- DeFi site Poly Network was hacked on Tuesday and drained of about $600 million in crypto assets.
- Upcoming cross-chain protocols are vulnerable to attacks with Rari Capital and Thorchain having been hit in the past.
Cross-chain DeFi platform Poly Network was hacked on Tuesday, with the attacker siphoning roughly $600 million in crypto. Launched by the founder of the Neo Chinese blockchain project, Poly Network operates on Binance Smart Chain (BSC), Ethereum, and Polygon blockchains. The recent hack inflicted all three blockchains consecutively.
The Poly Network team was, however, been able to identify three wallet addresses where the stolen crypto assets were transferred. Blockchain scanning platforms show, at writing time, that the three addresses collectively held over $600 million. These are held in USDC, Wrapped Bitcoin, Wrapped Ether, and Shiba Inu.
We are sorry to announce that #PolyNetwork was attacked on @BinanceChain @ethereum and @0xPolygon Assets had been transferred to hacker’s following addresses:
— Poly Network (@PolyNetwork2) August 10, 2021
In response, Poly Network urged miners of the affected blockchain and crypto exchanges to blacklist tokens from the hacker’s addresses. Additionally, The Poly Network team wrote a note on Twitter urging the hacker to return the hacked assets. Failure to do this would result in pursuit by law enforcement agencies. The note ended with Poly Network advising the hacker to reach out to them to work out a solution.
Poly Network hack developments
Just an hour after the attack, the hacker attempted to transfer the stolen assets through the Ethereum address to the liquidity pool Curve. fi. The transaction was promptly blocked. Additionally, Tether CTO Paolo Ardoino tweeted that Tether had frozen about $33 million in crypto assets related to the attack. Wu Blockchain, however, tweeted:
Binance and circle need to explain why the 3m BUSD and 26m USDC stolen by hackers are not frozen.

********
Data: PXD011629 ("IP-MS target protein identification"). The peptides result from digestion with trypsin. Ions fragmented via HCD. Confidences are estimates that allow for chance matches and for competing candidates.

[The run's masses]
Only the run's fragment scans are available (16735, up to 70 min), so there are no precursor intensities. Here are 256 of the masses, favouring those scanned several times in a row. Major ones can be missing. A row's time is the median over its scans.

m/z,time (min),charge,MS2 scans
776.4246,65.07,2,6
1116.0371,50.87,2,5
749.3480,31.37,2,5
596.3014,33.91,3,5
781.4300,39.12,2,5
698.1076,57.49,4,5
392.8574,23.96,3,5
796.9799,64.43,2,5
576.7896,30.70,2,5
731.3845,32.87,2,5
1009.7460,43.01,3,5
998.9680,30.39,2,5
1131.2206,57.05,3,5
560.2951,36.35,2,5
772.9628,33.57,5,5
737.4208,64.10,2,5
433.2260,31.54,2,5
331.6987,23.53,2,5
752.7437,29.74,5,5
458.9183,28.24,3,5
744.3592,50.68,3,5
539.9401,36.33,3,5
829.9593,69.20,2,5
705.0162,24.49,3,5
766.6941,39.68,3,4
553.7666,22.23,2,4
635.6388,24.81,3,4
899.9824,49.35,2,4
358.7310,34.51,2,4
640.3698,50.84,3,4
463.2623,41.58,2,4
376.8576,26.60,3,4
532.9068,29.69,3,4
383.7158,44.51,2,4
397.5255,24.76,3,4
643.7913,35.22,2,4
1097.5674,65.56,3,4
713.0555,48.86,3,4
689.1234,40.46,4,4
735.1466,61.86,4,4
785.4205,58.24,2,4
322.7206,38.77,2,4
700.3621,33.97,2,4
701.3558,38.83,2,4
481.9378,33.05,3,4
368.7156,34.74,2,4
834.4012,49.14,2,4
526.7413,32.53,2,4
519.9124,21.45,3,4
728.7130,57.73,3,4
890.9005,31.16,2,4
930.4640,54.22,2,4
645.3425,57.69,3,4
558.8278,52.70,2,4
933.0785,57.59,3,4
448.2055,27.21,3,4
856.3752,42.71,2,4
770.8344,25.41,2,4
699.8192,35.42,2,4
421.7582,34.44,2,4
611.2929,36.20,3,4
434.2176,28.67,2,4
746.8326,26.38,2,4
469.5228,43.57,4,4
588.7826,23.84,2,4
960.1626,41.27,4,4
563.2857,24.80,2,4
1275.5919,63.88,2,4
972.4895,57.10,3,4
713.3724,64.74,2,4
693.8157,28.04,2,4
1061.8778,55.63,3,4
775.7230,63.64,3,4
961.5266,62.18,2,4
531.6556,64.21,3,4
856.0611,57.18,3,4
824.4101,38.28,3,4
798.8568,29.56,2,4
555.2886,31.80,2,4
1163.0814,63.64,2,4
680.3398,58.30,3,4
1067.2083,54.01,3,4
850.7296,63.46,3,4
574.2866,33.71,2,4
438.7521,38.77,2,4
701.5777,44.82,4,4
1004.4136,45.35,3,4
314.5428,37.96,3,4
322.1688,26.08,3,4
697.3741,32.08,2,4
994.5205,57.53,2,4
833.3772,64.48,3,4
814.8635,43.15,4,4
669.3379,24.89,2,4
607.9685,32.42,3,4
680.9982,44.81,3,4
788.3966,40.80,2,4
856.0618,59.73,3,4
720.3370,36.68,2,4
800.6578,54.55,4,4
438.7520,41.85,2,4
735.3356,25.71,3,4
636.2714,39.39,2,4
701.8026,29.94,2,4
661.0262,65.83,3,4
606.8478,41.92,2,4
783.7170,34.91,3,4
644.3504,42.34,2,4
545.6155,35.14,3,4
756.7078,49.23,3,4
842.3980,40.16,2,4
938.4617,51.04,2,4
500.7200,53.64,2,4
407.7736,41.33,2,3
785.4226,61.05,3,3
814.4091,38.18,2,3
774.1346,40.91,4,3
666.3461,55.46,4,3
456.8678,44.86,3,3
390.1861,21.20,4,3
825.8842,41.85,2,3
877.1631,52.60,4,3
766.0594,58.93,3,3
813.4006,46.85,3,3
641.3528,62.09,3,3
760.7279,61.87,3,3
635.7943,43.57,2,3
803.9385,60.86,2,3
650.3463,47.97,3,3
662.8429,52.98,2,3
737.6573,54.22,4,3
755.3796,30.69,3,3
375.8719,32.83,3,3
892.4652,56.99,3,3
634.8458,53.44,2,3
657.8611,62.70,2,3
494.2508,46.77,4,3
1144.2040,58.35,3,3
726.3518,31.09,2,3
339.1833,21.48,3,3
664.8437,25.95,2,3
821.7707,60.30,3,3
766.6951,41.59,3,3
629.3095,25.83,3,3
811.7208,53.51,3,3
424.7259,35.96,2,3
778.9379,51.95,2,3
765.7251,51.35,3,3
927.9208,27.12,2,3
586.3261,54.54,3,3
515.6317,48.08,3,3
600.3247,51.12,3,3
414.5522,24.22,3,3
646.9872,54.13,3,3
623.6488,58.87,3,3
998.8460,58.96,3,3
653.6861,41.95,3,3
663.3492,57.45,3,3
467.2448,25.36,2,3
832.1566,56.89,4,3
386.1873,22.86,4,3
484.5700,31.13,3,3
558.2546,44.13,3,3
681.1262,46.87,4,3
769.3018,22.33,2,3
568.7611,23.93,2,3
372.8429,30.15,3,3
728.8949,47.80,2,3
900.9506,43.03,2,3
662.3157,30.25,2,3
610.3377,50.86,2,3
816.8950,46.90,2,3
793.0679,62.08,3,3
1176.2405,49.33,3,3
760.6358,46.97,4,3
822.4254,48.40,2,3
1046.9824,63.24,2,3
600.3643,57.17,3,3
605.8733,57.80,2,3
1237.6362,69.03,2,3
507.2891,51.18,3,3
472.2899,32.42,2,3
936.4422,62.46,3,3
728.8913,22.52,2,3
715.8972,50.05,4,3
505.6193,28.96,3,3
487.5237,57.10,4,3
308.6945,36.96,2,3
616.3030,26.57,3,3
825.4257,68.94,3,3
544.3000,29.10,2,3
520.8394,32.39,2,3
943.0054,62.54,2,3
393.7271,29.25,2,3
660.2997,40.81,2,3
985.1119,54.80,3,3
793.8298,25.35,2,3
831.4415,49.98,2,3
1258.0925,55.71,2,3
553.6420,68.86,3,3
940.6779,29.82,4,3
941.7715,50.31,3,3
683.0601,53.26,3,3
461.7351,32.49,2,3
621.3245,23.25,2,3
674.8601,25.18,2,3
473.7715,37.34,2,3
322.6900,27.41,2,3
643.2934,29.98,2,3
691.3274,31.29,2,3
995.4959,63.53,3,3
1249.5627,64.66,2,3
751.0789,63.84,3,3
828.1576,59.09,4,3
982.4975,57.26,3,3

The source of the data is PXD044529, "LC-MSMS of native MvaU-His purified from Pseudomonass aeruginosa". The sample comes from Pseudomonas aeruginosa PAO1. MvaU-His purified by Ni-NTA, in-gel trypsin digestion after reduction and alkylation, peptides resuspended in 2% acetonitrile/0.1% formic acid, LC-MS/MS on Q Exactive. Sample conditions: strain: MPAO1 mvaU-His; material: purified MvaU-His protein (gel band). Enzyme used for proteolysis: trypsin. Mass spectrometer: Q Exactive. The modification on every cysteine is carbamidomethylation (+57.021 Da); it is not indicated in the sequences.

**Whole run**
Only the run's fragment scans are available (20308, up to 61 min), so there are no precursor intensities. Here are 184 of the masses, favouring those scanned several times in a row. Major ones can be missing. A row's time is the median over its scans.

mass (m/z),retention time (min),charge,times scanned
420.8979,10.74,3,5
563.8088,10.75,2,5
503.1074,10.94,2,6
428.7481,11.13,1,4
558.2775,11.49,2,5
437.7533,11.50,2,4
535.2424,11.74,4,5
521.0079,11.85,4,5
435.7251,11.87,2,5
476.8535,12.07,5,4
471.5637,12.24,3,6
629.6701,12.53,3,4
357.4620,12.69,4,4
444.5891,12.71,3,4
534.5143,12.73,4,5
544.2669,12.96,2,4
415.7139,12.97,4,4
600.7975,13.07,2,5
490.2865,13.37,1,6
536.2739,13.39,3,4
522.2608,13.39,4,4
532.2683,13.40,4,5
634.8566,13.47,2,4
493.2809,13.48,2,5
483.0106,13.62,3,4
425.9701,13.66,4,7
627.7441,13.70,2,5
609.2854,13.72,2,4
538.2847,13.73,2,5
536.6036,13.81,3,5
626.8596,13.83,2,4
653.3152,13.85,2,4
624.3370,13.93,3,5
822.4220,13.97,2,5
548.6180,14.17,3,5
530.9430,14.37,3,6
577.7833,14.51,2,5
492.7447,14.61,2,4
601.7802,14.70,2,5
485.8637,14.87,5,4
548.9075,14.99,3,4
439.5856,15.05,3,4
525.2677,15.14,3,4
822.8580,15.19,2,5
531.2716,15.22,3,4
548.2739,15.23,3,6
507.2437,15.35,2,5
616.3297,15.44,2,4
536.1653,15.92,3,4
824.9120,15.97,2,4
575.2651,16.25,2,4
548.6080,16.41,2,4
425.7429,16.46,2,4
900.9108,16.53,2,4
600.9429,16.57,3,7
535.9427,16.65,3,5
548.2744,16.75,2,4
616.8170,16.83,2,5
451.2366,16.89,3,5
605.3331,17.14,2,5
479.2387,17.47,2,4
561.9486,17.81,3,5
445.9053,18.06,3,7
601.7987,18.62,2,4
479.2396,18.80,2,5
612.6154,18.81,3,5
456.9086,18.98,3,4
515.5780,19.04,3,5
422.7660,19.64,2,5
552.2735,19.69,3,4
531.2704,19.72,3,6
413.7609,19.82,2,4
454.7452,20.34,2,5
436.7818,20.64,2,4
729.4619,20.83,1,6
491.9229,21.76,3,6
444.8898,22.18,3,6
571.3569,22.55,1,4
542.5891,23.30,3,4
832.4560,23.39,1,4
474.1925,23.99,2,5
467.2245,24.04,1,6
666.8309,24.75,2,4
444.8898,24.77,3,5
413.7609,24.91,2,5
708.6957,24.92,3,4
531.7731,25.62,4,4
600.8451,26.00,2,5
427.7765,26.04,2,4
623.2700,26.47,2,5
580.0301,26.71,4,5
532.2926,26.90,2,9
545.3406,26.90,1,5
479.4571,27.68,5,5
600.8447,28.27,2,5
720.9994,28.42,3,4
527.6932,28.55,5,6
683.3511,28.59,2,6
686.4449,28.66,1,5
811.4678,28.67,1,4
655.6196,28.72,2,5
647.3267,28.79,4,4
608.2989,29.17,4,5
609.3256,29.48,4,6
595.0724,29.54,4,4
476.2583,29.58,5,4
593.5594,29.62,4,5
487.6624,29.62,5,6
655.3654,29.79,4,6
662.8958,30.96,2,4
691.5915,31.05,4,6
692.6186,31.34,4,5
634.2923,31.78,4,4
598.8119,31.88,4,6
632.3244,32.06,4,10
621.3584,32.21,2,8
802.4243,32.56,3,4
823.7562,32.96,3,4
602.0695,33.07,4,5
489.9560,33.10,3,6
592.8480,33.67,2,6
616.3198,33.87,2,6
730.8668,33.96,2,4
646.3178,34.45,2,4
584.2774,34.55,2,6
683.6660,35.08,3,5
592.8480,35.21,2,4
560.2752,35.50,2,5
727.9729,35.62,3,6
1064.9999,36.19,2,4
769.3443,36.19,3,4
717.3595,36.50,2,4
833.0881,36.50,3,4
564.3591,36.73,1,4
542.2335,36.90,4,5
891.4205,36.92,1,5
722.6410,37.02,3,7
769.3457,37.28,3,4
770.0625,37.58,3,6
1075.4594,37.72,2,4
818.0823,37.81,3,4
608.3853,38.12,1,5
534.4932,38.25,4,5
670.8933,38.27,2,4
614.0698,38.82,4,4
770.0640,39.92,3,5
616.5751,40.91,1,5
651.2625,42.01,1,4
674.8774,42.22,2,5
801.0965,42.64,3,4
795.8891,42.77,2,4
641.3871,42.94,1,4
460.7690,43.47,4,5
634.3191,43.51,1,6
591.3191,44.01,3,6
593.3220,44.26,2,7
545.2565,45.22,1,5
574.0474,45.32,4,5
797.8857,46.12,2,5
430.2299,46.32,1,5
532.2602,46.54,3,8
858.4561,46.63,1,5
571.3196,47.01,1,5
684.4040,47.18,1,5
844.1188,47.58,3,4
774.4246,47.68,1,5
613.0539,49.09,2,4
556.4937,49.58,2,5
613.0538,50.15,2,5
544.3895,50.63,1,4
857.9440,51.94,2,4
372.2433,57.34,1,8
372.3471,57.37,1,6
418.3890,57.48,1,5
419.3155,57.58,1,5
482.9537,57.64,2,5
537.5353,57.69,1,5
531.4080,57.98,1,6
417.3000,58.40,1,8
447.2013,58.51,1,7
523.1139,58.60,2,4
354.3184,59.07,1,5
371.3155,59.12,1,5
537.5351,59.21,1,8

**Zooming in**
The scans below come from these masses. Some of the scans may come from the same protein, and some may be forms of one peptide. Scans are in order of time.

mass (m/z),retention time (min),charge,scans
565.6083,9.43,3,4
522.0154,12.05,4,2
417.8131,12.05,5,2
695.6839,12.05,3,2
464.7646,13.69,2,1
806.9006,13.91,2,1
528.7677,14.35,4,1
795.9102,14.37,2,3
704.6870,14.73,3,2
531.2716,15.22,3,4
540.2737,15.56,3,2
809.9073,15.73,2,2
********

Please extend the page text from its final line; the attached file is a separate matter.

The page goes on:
Nonetheless, nearly $100 million was later on moved from the BSC address and placed in the liquidity pool Ellipsis Finance.
BlockSec, a Chinese-based blockchain security firm produced an initial attack analysis report. The firm pointed out that the hack may have been due to private key leakage. This allowed the attacker to sign the cross-chain message. Alternatively, it could have happened if the attacker “abused” a potential bug in the network’s signing process.
Another similar firm, SlowMist, noted that the attacker initially held funds in Monero, a privacy-centric cryptocurrency. The attacker then exchanged them for ETH, BNB, MATIC, and a few other tokens and thereafter initiated the hack. From this, SlowMist concluded that the attack was long-planned and well-orchestrated.
— SlowMist (@SlowMist_Team) August 10, 2021
Cross-chain Protocols attack susceptibility
Speaking on the attack, a spokesperson from BSC urged users and protocols to take security measures “extremely seriously.” The spokesperson also noted that a number of trustless bridges had become victims of such attacks. At the moment, BSC and its security partners are proving as much support as they can to the ongoing investigation.
The latest attack is proof of how much upcoming cross-chain protocols are vulnerable to attacks. Of all the hacks in crypto history, Poly Network’s $600 million drain marks the largest attack. Thorchain, also a cross-chain liquidity pool, suffered two attacks in two weeks in July. Another cross-chain DeFi protocol Rari Capital was hit in May, counting losses of nearly $11 million in ETH.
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